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ISBN: 978 1 847772 18 3
Categories: 21st Century, British, First Collections, Women
Imprint: Carcanet Poetry
Published: January 2014
211 x 140 x 8 mm
Publisher: Carcanet Press
Also available in: eBook (Kindle), eBook (EPUB)
The lady of the moon is in travail,
her white face waxen as the missel-fruit.
The gravelled path gives way to broken angles,
burials of water. Follow it.
Creep into the hospice of the yew,
its pale lying-place. Curl up there. Wait.
According to the seventeenth-century herbarium The Garden of Eden, a ‘missel-child’ is a mysterious being found beneath a mistletoe-covered tree – a changeling, perhaps, ‘whereof many strange things are conceived’. Helen Tookey’s first full collection of poems starts from the missel-child to explore archaeologies of identity, place and language. She is a formally inventive writer, using collage and syllabics, exploring elegy and myth. The poems in this book create a space in which language enables something to be said and also to be shown.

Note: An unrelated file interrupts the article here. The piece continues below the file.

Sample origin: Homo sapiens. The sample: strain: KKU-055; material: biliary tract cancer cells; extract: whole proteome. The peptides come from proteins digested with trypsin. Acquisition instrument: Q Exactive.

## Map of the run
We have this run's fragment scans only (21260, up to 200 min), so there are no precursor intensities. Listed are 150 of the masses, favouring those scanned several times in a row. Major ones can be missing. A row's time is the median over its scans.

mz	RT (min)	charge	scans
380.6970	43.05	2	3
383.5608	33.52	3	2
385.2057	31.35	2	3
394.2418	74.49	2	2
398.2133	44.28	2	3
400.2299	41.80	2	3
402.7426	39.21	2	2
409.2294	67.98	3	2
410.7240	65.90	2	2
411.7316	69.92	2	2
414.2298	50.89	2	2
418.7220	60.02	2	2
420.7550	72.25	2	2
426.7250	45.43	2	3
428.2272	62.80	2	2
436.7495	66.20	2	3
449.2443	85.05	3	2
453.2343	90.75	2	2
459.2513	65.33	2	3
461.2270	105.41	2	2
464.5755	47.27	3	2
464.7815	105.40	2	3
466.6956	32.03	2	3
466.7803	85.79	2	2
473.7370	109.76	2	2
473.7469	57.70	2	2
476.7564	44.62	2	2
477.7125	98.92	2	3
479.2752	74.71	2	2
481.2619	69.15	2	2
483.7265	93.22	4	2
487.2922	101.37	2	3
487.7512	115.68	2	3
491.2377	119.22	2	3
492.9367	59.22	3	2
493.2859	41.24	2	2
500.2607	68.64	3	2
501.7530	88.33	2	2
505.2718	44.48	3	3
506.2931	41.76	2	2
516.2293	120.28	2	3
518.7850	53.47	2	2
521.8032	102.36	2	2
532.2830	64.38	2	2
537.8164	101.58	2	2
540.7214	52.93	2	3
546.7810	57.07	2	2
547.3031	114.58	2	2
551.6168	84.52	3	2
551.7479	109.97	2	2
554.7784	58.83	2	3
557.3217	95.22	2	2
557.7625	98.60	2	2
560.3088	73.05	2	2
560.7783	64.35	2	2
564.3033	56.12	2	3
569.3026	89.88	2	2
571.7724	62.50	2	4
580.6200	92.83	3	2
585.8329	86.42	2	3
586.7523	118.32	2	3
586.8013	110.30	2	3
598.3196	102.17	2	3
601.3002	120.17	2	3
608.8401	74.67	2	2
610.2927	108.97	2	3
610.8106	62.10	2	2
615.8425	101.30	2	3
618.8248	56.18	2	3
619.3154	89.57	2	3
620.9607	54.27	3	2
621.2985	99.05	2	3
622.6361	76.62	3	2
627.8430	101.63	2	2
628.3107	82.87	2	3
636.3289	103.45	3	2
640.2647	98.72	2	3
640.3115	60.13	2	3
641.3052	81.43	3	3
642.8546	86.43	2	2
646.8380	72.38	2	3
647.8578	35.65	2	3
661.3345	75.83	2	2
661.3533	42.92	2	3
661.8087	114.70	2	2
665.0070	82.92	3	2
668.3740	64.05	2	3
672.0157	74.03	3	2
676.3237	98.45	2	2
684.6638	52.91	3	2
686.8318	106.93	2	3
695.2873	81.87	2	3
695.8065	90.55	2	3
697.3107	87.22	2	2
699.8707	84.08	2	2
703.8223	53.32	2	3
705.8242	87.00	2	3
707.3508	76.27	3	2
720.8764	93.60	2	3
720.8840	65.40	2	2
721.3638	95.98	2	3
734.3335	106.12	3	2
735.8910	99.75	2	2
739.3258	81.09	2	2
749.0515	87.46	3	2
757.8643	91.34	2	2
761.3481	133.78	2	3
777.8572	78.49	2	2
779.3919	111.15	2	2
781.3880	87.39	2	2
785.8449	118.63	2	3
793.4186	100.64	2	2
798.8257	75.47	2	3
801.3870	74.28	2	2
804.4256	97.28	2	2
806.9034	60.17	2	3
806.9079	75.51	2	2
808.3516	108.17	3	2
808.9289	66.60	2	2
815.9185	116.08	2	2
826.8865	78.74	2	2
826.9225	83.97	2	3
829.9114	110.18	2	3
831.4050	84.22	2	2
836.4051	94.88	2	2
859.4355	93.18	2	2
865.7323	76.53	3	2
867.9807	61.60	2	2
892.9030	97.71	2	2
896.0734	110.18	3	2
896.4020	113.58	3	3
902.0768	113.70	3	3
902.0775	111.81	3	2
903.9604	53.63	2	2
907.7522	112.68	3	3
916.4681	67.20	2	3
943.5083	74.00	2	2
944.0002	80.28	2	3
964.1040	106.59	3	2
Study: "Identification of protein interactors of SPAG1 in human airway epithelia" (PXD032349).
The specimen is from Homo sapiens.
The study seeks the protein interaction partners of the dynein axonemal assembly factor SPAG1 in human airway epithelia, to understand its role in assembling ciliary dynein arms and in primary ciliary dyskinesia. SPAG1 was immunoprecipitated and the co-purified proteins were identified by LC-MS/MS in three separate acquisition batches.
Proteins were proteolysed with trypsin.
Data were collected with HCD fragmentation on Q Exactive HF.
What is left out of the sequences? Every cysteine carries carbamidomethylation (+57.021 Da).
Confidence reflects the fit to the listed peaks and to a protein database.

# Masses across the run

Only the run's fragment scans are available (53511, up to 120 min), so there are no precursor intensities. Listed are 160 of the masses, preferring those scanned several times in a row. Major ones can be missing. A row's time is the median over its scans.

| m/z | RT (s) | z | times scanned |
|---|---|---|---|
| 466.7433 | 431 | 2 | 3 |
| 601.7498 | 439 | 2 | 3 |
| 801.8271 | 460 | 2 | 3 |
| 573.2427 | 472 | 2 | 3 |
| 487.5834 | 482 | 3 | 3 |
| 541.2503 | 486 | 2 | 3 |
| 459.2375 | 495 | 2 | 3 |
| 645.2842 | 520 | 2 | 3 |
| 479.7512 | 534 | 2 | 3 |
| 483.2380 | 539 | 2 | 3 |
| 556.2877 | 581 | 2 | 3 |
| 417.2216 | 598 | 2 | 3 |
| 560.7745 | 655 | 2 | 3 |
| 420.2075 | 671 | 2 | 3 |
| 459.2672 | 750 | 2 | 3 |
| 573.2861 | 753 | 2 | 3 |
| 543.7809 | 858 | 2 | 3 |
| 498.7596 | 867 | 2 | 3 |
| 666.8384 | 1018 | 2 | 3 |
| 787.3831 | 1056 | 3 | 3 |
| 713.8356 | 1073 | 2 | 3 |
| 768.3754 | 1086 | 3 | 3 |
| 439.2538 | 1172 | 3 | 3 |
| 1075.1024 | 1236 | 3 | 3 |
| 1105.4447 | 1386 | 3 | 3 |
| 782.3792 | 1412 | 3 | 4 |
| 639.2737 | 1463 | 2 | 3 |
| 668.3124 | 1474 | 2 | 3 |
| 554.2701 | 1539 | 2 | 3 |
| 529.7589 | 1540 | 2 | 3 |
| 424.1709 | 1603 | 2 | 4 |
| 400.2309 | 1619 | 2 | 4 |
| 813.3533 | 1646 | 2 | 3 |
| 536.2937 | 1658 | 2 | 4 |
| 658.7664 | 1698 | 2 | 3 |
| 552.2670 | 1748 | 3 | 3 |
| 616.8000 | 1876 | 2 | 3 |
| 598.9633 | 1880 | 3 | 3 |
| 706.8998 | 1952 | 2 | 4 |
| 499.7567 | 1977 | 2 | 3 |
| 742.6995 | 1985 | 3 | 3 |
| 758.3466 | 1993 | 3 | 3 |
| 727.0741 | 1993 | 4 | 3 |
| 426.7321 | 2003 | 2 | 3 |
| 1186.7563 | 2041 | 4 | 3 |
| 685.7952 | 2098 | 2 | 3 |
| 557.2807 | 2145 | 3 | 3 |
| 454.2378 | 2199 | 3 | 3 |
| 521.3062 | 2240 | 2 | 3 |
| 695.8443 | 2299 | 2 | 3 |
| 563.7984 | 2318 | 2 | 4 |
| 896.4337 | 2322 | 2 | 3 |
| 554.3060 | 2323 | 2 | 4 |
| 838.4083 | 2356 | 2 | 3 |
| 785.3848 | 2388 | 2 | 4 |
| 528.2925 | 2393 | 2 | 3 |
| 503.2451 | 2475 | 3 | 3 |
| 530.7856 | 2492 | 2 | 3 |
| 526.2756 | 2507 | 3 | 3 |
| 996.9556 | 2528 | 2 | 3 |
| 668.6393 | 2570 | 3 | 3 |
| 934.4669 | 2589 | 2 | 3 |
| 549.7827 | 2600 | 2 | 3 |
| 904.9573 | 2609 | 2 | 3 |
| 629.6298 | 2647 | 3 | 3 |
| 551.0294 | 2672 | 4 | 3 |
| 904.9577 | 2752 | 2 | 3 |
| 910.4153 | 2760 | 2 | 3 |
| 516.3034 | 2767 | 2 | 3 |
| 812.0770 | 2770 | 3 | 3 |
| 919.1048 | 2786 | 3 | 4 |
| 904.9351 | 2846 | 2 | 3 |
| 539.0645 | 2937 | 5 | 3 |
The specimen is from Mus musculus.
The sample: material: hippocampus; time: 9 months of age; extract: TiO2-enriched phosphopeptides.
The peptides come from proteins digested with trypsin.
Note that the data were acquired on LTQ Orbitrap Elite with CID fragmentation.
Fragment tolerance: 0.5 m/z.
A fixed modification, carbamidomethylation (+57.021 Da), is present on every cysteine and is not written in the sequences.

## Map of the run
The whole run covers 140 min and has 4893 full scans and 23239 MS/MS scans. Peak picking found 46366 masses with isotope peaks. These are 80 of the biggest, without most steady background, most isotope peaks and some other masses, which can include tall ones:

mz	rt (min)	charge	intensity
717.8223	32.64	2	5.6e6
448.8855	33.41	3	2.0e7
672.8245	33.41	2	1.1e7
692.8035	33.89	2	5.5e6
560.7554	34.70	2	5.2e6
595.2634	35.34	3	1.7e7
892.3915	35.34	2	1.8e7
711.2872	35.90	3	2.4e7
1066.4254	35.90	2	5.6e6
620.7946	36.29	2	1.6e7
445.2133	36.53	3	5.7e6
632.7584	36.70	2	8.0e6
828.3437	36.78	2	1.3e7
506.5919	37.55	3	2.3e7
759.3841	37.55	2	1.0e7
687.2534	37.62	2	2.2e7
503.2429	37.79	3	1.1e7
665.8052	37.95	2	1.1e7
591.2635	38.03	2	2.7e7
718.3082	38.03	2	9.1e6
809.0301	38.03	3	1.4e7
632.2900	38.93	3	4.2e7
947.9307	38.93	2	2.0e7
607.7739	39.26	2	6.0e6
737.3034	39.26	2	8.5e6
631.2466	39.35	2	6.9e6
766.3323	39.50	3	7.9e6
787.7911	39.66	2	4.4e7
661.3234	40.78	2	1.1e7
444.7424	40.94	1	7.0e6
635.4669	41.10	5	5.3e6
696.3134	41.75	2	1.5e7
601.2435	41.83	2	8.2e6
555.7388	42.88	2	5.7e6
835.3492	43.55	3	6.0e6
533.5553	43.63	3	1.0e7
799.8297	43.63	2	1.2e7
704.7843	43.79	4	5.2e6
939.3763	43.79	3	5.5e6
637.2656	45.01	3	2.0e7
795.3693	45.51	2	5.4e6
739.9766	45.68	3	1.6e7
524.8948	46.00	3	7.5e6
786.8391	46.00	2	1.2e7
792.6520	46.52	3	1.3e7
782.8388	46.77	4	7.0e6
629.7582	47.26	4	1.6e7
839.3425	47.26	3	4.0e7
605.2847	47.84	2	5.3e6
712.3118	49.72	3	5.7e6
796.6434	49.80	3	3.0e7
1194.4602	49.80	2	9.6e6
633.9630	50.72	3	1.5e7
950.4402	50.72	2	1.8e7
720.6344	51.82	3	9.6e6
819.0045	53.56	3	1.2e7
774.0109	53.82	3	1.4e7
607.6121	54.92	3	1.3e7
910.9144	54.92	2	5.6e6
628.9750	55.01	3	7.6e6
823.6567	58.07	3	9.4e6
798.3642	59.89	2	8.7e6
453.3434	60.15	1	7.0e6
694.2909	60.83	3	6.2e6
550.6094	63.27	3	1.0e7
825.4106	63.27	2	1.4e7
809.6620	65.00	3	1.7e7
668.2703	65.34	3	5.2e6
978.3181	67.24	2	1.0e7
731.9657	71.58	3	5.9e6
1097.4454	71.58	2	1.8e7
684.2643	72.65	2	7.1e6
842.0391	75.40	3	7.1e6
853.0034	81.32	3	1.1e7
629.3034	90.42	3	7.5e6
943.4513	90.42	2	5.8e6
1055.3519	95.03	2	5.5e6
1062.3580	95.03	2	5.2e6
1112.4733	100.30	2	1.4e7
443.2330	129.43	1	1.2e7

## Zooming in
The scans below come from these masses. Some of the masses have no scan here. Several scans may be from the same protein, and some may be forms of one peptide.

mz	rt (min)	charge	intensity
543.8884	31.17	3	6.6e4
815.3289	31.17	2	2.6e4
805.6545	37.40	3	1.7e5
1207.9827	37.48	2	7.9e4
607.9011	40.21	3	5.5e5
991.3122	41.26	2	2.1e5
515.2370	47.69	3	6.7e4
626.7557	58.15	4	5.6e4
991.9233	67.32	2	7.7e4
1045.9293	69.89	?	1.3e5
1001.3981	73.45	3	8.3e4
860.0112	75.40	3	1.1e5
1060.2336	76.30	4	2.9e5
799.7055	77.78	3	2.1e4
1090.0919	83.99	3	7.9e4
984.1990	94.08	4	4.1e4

Then is it true
At Burscough, Lancashire
Poem for Sabine
Funeral and Fox
At the Castle
Water, its Voicings
In a Richer Mine
Among the Gods (Persephone)
Male Nude by R.B. Kitaj
Portrait of a Young Woman
With Joe on Silver Street
Der Tod in Venedig
The Hardened Criminals of Tomorrow
When I was quite small I would sometimes dream
Miss Yamada Has Gotten Married
A long war, and now the returning
Persephone in Adiyaman
In the dying days of the year we walked
Climbing the Hill at Sunset
Awards won by Helen Tookey Winner, 2015 Seamus Heaney Centre for Poetry Prize for First Full Collection (Missel-Child)
'Missel-Child is an exceptional volume. Some of the subject-matter is âfoundâ, some comes from a powerful and intelligent imagination and from keen observation. All is embodied in a language that is sensuous and strong.'
Jeffrey Wainwright 'The diction is unexpected, apt and deeply satisfying, focusing the reader not only on the words chosen, but also on the ghosts and resonances of those that might have been there.'
Carola Luther 'Her quiet, precise poems have a genuine eeriness. She has interests in both archaeology and psychology, but knows intuitively that they aren't separate -- that when we dig up the past it's our own roots we are looking at.'
The Carcanet Blog W.S Graham: Lives & Letters read more Vahni Capildeo: Honouring the Water Dragon: A Walk in Shiga Prefecture read more Jane Draycott: Translating 'Pearl' read more Patrick Worsnip: A Journey Through Translation read more Notes on Language and Poetry read more Gabriel Levin: By Way of a Preface read more
We thank the Arts Council England for their support and assistance in this interactive Project.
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